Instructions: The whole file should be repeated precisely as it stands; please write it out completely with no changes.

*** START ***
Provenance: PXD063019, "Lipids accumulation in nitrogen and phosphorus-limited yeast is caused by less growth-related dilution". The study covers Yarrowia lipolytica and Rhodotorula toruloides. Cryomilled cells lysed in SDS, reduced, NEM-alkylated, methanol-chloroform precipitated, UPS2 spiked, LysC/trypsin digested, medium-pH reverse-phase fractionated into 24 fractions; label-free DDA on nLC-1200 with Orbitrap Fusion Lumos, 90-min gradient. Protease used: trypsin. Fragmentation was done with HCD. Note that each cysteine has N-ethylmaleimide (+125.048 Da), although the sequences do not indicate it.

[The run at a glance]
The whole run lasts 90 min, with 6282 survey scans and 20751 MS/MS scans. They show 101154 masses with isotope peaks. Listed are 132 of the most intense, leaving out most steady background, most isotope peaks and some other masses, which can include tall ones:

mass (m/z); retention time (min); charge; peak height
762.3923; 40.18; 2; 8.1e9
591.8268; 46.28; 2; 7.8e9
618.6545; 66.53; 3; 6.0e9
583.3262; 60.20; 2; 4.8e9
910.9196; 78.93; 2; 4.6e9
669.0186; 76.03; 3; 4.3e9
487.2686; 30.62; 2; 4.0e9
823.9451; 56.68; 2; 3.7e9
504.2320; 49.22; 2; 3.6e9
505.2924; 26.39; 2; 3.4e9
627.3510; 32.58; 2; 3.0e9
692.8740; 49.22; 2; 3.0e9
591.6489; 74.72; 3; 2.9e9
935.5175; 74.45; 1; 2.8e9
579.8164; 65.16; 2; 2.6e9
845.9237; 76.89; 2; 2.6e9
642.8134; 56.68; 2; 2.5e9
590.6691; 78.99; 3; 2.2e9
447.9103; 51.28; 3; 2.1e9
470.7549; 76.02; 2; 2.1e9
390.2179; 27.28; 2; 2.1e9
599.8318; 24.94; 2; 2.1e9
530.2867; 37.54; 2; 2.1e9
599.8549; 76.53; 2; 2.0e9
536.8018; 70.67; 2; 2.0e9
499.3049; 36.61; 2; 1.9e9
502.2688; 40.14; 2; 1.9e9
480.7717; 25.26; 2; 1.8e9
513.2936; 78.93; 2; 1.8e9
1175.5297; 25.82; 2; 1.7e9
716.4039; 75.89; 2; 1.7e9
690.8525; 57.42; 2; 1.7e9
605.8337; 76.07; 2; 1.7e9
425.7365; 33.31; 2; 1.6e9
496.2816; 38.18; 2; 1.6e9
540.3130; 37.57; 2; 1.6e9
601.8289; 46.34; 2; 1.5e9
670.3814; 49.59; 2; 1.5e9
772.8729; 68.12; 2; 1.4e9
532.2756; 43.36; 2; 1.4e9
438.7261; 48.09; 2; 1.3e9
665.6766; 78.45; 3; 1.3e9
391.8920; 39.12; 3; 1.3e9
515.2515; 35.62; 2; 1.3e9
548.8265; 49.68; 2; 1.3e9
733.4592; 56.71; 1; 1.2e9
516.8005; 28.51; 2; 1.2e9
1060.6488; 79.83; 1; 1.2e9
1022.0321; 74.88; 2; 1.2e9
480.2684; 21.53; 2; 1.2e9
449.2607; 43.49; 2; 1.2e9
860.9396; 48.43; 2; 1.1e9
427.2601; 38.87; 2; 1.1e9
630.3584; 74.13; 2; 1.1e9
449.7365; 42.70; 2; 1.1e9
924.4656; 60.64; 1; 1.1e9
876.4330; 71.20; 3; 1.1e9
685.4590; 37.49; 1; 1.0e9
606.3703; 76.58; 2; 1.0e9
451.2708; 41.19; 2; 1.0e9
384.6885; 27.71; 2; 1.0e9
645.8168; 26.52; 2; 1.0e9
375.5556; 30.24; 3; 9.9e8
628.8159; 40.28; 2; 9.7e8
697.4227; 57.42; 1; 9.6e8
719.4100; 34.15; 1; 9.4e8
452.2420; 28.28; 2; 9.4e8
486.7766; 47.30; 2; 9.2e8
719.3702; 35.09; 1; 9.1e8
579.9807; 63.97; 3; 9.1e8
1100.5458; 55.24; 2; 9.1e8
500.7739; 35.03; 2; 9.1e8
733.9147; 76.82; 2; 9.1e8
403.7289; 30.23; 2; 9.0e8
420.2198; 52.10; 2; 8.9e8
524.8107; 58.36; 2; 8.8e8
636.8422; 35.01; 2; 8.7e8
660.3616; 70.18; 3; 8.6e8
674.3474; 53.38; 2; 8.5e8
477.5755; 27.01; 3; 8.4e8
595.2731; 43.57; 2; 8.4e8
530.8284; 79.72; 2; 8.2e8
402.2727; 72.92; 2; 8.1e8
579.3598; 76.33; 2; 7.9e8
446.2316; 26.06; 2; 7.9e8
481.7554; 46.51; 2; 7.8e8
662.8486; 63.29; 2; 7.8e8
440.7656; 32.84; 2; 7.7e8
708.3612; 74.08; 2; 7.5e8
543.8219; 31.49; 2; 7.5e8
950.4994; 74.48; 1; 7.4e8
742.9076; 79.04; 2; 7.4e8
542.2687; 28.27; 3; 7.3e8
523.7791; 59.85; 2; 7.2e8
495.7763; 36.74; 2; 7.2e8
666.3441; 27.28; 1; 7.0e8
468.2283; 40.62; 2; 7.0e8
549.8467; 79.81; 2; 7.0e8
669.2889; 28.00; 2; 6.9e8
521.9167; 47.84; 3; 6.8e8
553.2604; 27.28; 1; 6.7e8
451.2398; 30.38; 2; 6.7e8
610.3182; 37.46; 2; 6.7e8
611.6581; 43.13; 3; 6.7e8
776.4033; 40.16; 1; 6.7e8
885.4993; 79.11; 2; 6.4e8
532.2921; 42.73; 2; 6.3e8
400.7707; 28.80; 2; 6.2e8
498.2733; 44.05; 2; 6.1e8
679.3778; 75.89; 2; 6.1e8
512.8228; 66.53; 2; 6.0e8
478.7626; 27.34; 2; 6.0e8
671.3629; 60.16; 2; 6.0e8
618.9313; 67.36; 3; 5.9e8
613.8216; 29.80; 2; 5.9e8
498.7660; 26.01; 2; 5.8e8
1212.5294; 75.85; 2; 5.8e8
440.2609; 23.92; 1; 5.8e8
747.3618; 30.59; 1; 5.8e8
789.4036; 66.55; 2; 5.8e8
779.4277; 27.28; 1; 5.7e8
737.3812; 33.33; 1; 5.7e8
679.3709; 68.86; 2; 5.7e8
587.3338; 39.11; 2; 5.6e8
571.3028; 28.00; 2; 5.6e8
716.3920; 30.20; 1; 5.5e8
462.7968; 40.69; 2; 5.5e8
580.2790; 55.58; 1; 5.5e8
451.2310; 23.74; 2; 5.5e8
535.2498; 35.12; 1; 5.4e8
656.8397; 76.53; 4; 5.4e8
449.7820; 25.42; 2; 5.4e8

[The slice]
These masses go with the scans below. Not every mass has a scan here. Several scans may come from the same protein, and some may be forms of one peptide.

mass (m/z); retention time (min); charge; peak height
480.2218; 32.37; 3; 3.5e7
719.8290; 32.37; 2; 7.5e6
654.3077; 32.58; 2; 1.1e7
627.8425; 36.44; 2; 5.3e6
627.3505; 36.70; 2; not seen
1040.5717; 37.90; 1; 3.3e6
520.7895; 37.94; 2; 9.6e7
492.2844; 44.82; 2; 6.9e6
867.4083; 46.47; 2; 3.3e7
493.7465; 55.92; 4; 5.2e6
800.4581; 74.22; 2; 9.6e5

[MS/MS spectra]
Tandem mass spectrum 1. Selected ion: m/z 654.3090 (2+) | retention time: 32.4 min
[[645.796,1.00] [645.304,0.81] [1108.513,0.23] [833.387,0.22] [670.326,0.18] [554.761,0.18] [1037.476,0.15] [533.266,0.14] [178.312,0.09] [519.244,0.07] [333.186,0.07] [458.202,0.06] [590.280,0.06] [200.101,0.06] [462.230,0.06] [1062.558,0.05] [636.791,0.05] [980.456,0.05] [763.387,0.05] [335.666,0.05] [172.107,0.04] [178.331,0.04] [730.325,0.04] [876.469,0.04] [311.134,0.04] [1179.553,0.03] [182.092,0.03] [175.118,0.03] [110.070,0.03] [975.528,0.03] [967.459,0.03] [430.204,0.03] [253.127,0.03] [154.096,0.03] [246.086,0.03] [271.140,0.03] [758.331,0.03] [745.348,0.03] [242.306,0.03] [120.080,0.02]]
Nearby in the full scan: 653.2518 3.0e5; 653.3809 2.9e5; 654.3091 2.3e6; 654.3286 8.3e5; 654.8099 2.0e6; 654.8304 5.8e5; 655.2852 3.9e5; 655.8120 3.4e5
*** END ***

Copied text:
Provenance: PXD063019, "Lipids accumulation in nitrogen and phosphorus-limited yeast is caused by less growth-related dilution". The study covers Yarrowia lipolytica and Rhodotorula toruloides. Cryomilled cells lysed in SDS, reduced, NEM-alkylated, methanol-chloroform precipitated, UPS2 spiked, LysC/trypsin digested, medium-pH reverse-phase fractionated into 24 fractions; label-free DDA on nLC-1200 with Orbitrap Fusion Lumos, 90-min gradient. Protease used: trypsin. Fragmentation was done with HCD. Note that each cysteine has N-ethylmaleimide (+125.048 Da), although the sequences do not indicate it.

[The run at a glance]
The whole run lasts 90 min, with 6282 survey scans and 20751 MS/MS scans. They show 101154 masses with isotope peaks. Listed are 132 of the most intense, leaving out most steady background, most isotope peaks and some other masses, which can include tall ones:

mass (m/z); retention time (min); charge; peak height
762.3923; 40.18; 2; 8.1e9
591.8268; 46.28; 2; 7.8e9
618.6545; 66.53; 3; 6.0e9
583.3262; 60.20; 2; 4.8e9
910.9196; 78.93; 2; 4.6e9
669.0186; 76.03; 3; 4.3e9
487.2686; 30.62; 2; 4.0e9
823.9451; 56.68; 2; 3.7e9
504.2320; 49.22; 2; 3.6e9
505.2924; 26.39; 2; 3.4e9
627.3510; 32.58; 2; 3.0e9
692.8740; 49.22; 2; 3.0e9
591.6489; 74.72; 3; 2.9e9
935.5175; 74.45; 1; 2.8e9
579.8164; 65.16; 2; 2.6e9
845.9237; 76.89; 2; 2.6e9
642.8134; 56.68; 2; 2.5e9
590.6691; 78.99; 3; 2.2e9
447.9103; 51.28; 3; 2.1e9
470.7549; 76.02; 2; 2.1e9
390.2179; 27.28; 2; 2.1e9
599.8318; 24.94; 2; 2.1e9
530.2867; 37.54; 2; 2.1e9
599.8549; 76.53; 2; 2.0e9
536.8018; 70.67; 2; 2.0e9
499.3049; 36.61; 2; 1.9e9
502.2688; 40.14; 2; 1.9e9
480.7717; 25.26; 2; 1.8e9
513.2936; 78.93; 2; 1.8e9
1175.5297; 25.82; 2; 1.7e9
716.4039; 75.89; 2; 1.7e9
690.8525; 57.42; 2; 1.7e9
605.8337; 76.07; 2; 1.7e9
425.7365; 33.31; 2; 1.6e9
496.2816; 38.18; 2; 1.6e9
540.3130; 37.57; 2; 1.6e9
601.8289; 46.34; 2; 1.5e9
670.3814; 49.59; 2; 1.5e9
772.8729; 68.12; 2; 1.4e9
532.2756; 43.36; 2; 1.4e9
438.7261; 48.09; 2; 1.3e9
665.6766; 78.45; 3; 1.3e9
391.8920; 39.12; 3; 1.3e9
515.2515; 35.62; 2; 1.3e9
548.8265; 49.68; 2; 1.3e9
733.4592; 56.71; 1; 1.2e9
516.8005; 28.51; 2; 1.2e9
1060.6488; 79.83; 1; 1.2e9
1022.0321; 74.88; 2; 1.2e9
480.2684; 21.53; 2; 1.2e9
449.2607; 43.49; 2; 1.2e9
860.9396; 48.43; 2; 1.1e9
427.2601; 38.87; 2; 1.1e9
630.3584; 74.13; 2; 1.1e9
449.7365; 42.70; 2; 1.1e9
924.4656; 60.64; 1; 1.1e9
876.4330; 71.20; 3; 1.1e9
685.4590; 37.49; 1; 1.0e9
606.3703; 76.58; 2; 1.0e9
451.2708; 41.19; 2; 1.0e9
384.6885; 27.71; 2; 1.0e9
645.8168; 26.52; 2; 1.0e9
375.5556; 30.24; 3; 9.9e8
628.8159; 40.28; 2; 9.7e8
697.4227; 57.42; 1; 9.6e8
719.4100; 34.15; 1; 9.4e8
452.2420; 28.28; 2; 9.4e8
486.7766; 47.30; 2; 9.2e8
719.3702; 35.09; 1; 9.1e8
579.9807; 63.97; 3; 9.1e8
1100.5458; 55.24; 2; 9.1e8
500.7739; 35.03; 2; 9.1e8
733.9147; 76.82; 2; 9.1e8
403.7289; 30.23; 2; 9.0e8
420.2198; 52.10; 2; 8.9e8
524.8107; 58.36; 2; 8.8e8
636.8422; 35.01; 2; 8.7e8
660.3616; 70.18; 3; 8.6e8
674.3474; 53.38; 2; 8.5e8
477.5755; 27.01; 3; 8.4e8
595.2731; 43.57; 2; 8.4e8
530.8284; 79.72; 2; 8.2e8
402.2727; 72.92; 2; 8.1e8
579.3598; 76.33; 2; 7.9e8
446.2316; 26.06; 2; 7.9e8
481.7554; 46.51; 2; 7.8e8
662.8486; 63.29; 2; 7.8e8
440.7656; 32.84; 2; 7.7e8
708.3612; 74.08; 2; 7.5e8
543.8219; 31.49; 2; 7.5e8
950.4994; 74.48; 1; 7.4e8
742.9076; 79.04; 2; 7.4e8
542.2687; 28.27; 3; 7.3e8
523.7791; 59.85; 2; 7.2e8
495.7763; 36.74; 2; 7.2e8
666.3441; 27.28; 1; 7.0e8
468.2283; 40.62; 2; 7.0e8
549.8467; 79.81; 2; 7.0e8
669.2889; 28.00; 2; 6.9e8
521.9167; 47.84; 3; 6.8e8
553.2604; 27.28; 1; 6.7e8
451.2398; 30.38; 2; 6.7e8
610.3182; 37.46; 2; 6.7e8
611.6581; 43.13; 3; 6.7e8
776.4033; 40.16; 1; 6.7e8
885.4993; 79.11; 2; 6.4e8
532.2921; 42.73; 2; 6.3e8
400.7707; 28.80; 2; 6.2e8
498.2733; 44.05; 2; 6.1e8
679.3778; 75.89; 2; 6.1e8
512.8228; 66.53; 2; 6.0e8
478.7626; 27.34; 2; 6.0e8
671.3629; 60.16; 2; 6.0e8
618.9313; 67.36; 3; 5.9e8
613.8216; 29.80; 2; 5.9e8
498.7660; 26.01; 2; 5.8e8
1212.5294; 75.85; 2; 5.8e8
440.2609; 23.92; 1; 5.8e8
747.3618; 30.59; 1; 5.8e8
789.4036; 66.55; 2; 5.8e8
779.4277; 27.28; 1; 5.7e8
737.3812; 33.33; 1; 5.7e8
679.3709; 68.86; 2; 5.7e8
587.3338; 39.11; 2; 5.6e8
571.3028; 28.00; 2; 5.6e8
716.3920; 30.20; 1; 5.5e8
462.7968; 40.69; 2; 5.5e8
580.2790; 55.58; 1; 5.5e8
451.2310; 23.74; 2; 5.5e8
535.2498; 35.12; 1; 5.4e8
656.8397; 76.53; 4; 5.4e8
449.7820; 25.42; 2; 5.4e8

[The slice]
These masses go with the scans below. Not every mass has a scan here. Several scans may come from the same protein, and some may be forms of one peptide.

mass (m/z); retention time (min); charge; peak height
480.2218; 32.37; 3; 3.5e7
719.8290; 32.37; 2; 7.5e6
654.3077; 32.58; 2; 1.1e7
627.8425; 36.44; 2; 5.3e6
627.3505; 36.70; 2; not seen
1040.5717; 37.90; 1; 3.3e6
520.7895; 37.94; 2; 9.6e7
492.2844; 44.82; 2; 6.9e6
867.4083; 46.47; 2; 3.3e7
493.7465; 55.92; 4; 5.2e6
800.4581; 74.22; 2; 9.6e5

[MS/MS spectra]
Tandem mass spectrum 1. Selected ion: m/z 654.3090 (2+) | retention time: 32.4 min
[[645.796,1.00] [645.304,0.81] [1108.513,0.23] [833.387,0.22] [670.326,0.18] [554.761,0.18] [1037.476,0.15] [533.266,0.14] [178.312,0.09] [519.244,0.07] [333.186,0.07] [458.202,0.06] [590.280,0.06] [200.101,0.06] [462.230,0.06] [1062.558,0.05] [636.791,0.05] [980.456,0.05] [763.387,0.05] [335.666,0.05] [172.107,0.04] [178.331,0.04] [730.325,0.04] [876.469,0.04] [311.134,0.04] [1179.553,0.03] [182.092,0.03] [175.118,0.03] [110.070,0.03] [975.528,0.03] [967.459,0.03] [430.204,0.03] [253.127,0.03] [154.096,0.03] [246.086,0.03] [271.140,0.03] [758.331,0.03] [745.348,0.03] [242.306,0.03] [120.080,0.02]]
Nearby in the full scan: 653.2518 3.0e5; 653.3809 2.9e5; 654.3091 2.3e6; 654.3286 8.3e5; 654.8099 2.0e6; 654.8304 5.8e5; 655.2852 3.9e5; 655.8120 3.4e5